Letter From the Director of Public Health on the challenges of Notting Hill Carnival

Wednesday 6 May 2020

Dear Mr Comfort,

Re: Challenges for Notting Hill Carnival 2020

As we all know, you and your team have been busy planning for Carnival for some time. Both Kensington and Chelsea Council and Westminster City Council have been busy working with you and partners, including the organising committee, on the basis that the biggest event of the summer in West London will go ahead. It is what we had always hoped for.

However, with the global pandemic still impacting every single one of us, and details on how the UK and London will exit the current lockdown situation, it is becoming increasingly unlikely that Carnival can happen. Even at the most recent Strategic Partners meeting the London Ambulance service and NHS in particular all expressed issues of not being able to put in adequate resources at a time when the whole of London is stretched to its absolute limit.

As we continue to monitor the situation daily, I thought best to write to you now to outline the concerns and factors from a public health point of view, to aid the decision making process in the next few days. It is important to me, that the organisers of the Carnival have all the facts to hand and I hope you will accept my professional advice given the extremely exceptional circumstances we are in.

Firstly, may I say personally how wonderful the Notting Hill Carnival is. It always brings joy, happiness, vitality, integration, jobs and much more to the communities of this part of London and beyond. Under normal circumstances this is a unique event to promote the wellbeing of all concerned and would be wholeheartedly supported from a public health point of view.

Unfortunately, COVID-19 puts the Carnival in a very different light. From a public health point of view, going ahead with Carnival this year would cause several key issues, some of which will be a danger for those who wish to attend or take part, and a danger to people that already live in our communities. I list them below, but in some ways, considering the times we are in, the final decision on Carnival should be made with common sense as well the science. I would expect the organisers to see a benefit in making an early decision. Many events around the UK have found a digital or ‘own home’ alternative – it won’t be the same of course, but a Carnival in our own living rooms is something I would support.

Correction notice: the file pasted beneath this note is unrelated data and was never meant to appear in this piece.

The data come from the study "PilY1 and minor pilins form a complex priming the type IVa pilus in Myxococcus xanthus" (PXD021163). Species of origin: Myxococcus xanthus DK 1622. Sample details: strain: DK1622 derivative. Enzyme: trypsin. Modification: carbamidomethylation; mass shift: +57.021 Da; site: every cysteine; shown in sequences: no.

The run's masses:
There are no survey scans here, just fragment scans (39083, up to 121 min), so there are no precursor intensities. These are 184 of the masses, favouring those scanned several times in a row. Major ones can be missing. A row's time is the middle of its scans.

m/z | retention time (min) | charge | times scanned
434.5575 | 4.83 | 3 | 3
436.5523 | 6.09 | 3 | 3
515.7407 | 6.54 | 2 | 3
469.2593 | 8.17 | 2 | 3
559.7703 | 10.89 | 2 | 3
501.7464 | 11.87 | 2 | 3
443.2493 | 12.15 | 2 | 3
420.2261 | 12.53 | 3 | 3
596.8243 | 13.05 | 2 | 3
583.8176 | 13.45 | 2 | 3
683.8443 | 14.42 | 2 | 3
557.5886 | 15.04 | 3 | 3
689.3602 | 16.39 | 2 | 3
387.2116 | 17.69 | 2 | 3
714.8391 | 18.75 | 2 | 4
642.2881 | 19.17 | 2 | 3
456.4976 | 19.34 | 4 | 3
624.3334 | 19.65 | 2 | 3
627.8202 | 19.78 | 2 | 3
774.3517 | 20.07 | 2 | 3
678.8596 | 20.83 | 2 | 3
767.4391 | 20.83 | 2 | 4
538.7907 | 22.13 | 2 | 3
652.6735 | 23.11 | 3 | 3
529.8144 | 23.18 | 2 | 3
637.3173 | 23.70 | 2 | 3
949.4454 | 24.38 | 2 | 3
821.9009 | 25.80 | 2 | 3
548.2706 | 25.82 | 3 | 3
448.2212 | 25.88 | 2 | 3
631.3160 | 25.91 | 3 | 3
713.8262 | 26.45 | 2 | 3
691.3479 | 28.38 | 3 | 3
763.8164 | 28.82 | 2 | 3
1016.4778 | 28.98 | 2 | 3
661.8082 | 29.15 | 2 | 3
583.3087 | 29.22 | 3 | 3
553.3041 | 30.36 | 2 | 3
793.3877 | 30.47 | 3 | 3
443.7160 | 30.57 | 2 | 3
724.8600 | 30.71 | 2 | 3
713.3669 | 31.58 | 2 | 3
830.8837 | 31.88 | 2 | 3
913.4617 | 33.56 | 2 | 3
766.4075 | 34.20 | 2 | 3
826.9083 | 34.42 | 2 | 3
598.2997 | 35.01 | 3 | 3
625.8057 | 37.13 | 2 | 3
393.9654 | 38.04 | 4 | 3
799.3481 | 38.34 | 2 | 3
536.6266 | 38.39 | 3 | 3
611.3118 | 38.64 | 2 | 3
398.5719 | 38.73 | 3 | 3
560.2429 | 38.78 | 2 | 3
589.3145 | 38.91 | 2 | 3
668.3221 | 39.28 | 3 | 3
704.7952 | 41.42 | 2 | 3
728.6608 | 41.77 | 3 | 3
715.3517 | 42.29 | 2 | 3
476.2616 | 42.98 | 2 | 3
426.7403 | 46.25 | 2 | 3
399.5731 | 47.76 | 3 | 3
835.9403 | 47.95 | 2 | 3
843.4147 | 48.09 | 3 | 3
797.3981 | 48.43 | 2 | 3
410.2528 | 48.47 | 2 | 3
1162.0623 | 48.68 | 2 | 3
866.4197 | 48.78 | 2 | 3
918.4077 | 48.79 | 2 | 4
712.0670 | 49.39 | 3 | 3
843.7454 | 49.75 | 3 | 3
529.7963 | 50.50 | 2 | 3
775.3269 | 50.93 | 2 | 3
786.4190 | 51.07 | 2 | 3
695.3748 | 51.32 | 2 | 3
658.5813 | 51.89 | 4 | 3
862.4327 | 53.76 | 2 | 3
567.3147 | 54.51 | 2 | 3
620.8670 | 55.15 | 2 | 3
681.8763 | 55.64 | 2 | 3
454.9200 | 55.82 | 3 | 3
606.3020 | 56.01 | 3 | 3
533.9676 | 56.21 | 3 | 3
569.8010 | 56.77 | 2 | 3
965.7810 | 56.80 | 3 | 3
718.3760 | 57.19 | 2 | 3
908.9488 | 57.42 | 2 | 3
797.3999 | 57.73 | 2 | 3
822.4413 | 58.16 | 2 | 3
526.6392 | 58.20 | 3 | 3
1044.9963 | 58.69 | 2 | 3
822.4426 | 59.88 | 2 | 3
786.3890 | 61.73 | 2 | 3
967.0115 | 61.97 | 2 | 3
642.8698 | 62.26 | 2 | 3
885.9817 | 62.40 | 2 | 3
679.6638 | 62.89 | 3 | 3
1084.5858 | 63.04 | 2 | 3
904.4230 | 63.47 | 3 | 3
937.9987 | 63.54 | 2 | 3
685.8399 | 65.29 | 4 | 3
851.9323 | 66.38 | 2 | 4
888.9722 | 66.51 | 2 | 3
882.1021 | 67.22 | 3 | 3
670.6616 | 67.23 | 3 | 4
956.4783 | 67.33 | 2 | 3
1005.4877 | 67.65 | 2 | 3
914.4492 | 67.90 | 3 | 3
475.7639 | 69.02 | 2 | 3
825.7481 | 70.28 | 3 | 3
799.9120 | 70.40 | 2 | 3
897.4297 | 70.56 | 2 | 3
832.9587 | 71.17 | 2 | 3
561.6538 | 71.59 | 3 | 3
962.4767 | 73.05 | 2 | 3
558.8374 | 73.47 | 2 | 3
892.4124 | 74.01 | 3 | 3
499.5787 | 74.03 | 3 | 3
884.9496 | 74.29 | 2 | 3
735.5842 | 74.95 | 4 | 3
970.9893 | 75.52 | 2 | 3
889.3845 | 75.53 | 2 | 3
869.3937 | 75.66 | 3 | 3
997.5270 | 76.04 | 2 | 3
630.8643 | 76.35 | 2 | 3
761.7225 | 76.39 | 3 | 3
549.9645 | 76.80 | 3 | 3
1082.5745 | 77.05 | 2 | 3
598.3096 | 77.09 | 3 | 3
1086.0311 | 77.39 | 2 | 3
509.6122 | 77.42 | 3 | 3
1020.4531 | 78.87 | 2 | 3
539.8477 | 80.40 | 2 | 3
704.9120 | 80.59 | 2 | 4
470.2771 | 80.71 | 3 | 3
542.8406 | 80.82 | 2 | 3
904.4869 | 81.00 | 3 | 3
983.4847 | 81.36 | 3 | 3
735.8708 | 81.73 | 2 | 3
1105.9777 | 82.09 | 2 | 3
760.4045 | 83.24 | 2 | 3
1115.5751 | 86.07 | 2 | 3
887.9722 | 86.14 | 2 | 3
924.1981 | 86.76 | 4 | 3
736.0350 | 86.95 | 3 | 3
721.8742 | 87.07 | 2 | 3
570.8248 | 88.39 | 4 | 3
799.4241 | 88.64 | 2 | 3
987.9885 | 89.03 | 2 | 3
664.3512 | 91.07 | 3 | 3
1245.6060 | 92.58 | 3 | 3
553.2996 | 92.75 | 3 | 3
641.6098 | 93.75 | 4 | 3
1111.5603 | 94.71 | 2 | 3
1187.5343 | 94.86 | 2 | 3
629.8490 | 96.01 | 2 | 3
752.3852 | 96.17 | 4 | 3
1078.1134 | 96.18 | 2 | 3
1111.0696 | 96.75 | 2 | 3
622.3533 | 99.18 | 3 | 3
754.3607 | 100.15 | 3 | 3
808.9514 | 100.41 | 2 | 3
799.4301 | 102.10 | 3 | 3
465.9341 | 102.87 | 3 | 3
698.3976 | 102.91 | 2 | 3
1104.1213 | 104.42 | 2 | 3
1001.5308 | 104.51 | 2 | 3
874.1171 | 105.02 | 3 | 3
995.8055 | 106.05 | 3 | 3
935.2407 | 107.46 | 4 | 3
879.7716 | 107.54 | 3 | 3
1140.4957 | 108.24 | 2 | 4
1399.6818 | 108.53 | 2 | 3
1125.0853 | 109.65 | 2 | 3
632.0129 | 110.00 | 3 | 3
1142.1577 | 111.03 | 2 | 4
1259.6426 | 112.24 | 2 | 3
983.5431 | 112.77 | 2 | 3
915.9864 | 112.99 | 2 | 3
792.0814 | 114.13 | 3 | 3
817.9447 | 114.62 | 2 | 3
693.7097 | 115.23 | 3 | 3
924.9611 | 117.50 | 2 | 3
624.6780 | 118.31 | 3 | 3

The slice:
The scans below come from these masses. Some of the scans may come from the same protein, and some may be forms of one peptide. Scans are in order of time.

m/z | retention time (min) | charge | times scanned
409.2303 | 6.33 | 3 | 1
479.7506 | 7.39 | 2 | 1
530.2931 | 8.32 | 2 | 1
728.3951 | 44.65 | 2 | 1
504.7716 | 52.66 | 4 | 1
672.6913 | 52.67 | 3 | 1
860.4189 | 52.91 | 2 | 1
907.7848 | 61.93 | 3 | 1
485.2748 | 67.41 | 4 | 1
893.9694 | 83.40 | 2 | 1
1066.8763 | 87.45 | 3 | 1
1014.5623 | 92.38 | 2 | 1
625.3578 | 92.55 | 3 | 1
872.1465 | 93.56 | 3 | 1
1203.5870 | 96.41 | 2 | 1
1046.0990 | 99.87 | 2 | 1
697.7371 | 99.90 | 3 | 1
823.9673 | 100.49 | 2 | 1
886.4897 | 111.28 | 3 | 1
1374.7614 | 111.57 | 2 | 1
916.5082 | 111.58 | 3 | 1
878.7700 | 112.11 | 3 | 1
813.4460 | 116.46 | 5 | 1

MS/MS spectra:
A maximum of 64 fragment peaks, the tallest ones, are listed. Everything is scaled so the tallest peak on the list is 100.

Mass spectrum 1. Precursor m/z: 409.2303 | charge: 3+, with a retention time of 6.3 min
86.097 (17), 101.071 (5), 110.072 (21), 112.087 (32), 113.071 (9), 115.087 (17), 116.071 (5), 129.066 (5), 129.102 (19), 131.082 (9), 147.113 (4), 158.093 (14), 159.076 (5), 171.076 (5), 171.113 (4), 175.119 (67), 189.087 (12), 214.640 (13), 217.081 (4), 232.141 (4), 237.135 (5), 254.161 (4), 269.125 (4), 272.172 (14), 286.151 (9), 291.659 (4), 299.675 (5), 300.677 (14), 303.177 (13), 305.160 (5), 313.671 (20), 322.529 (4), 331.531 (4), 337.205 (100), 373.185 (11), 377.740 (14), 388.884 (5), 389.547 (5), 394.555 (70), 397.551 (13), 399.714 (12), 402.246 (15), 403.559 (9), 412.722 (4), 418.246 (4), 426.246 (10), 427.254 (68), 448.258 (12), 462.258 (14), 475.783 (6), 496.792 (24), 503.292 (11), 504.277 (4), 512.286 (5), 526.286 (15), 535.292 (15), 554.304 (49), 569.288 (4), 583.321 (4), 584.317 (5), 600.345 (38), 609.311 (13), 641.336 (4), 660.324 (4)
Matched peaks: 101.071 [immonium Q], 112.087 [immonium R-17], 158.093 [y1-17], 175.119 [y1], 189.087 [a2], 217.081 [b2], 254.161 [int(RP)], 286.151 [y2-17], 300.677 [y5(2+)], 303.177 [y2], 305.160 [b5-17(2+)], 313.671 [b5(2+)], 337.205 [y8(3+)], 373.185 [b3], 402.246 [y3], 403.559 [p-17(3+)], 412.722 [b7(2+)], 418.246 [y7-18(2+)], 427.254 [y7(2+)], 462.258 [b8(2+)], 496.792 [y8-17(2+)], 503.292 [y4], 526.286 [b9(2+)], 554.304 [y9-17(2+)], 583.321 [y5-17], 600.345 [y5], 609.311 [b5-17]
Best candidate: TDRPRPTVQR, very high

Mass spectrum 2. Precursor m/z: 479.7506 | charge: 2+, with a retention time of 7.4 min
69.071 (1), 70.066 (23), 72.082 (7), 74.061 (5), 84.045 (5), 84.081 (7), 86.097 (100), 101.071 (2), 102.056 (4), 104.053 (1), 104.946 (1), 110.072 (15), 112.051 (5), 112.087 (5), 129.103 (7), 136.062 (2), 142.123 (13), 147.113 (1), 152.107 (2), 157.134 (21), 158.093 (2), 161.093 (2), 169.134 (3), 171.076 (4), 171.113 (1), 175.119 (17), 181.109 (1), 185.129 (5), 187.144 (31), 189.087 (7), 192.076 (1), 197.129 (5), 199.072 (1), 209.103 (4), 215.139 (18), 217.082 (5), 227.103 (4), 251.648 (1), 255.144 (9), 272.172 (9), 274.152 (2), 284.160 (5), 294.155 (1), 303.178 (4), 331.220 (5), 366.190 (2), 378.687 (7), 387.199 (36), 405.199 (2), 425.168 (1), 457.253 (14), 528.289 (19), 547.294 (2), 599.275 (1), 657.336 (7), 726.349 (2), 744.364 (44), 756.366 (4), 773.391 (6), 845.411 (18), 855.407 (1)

On the public health front, my concerns are four-fold:

  • The Coronavirus is already established in the community. It is a new virus so, as we know, nobody is immune. It has no cure yet, and while the majority of people who get it will survive it, many will need intensive care and some, sadly, will die. The Chief Medical Officer made it clear that we do not expect to see a vaccine in use this year. These are the stark facts of the situation
  • London has been in the peak of this current wave for a while, and is worst affected in the UK, and we have only just started to see the number of infections start to come down. This is only possible because of the lockdown and British citizens respecting the social distancing rules. The vast majority of the population is still not immune to the virus and it is almost certain that social distancing will need to be in place way beyond the end of this summer and the scheduled weekend for Carnival.
  • Carnival celebrates Caribbean culture and brings together people from all walks of life and in particular people from black and ethnic minority communities. Observational data from the Intensive Care National Audit and Research Centre, shows that a third of covid-19 patients admitted to critical care units are from an ethnic minority background. Whilst the reasons behind this are not clear yet, it is an observation that cannot be ignored. 
  • Finally, and most critically, if the Carnival were to go ahead, even with a fraction of the numbers usually seen, there will be hundreds of thousands of people not only in very close proximity but also dancing and breathing heavily on each other, thus significantly increasing the risk of spreading the virus.

If the Carnival were to go ahead the virus will spread even more, many people will be badly affected, and the stark reality is that lives will be lost. I invite the committee and partners to reflect on this and make the right decision for the event itself and for the benefit of the community in which the event takes place. 

Yours sincerely,

Houda Al Sharifi

Director of Public Health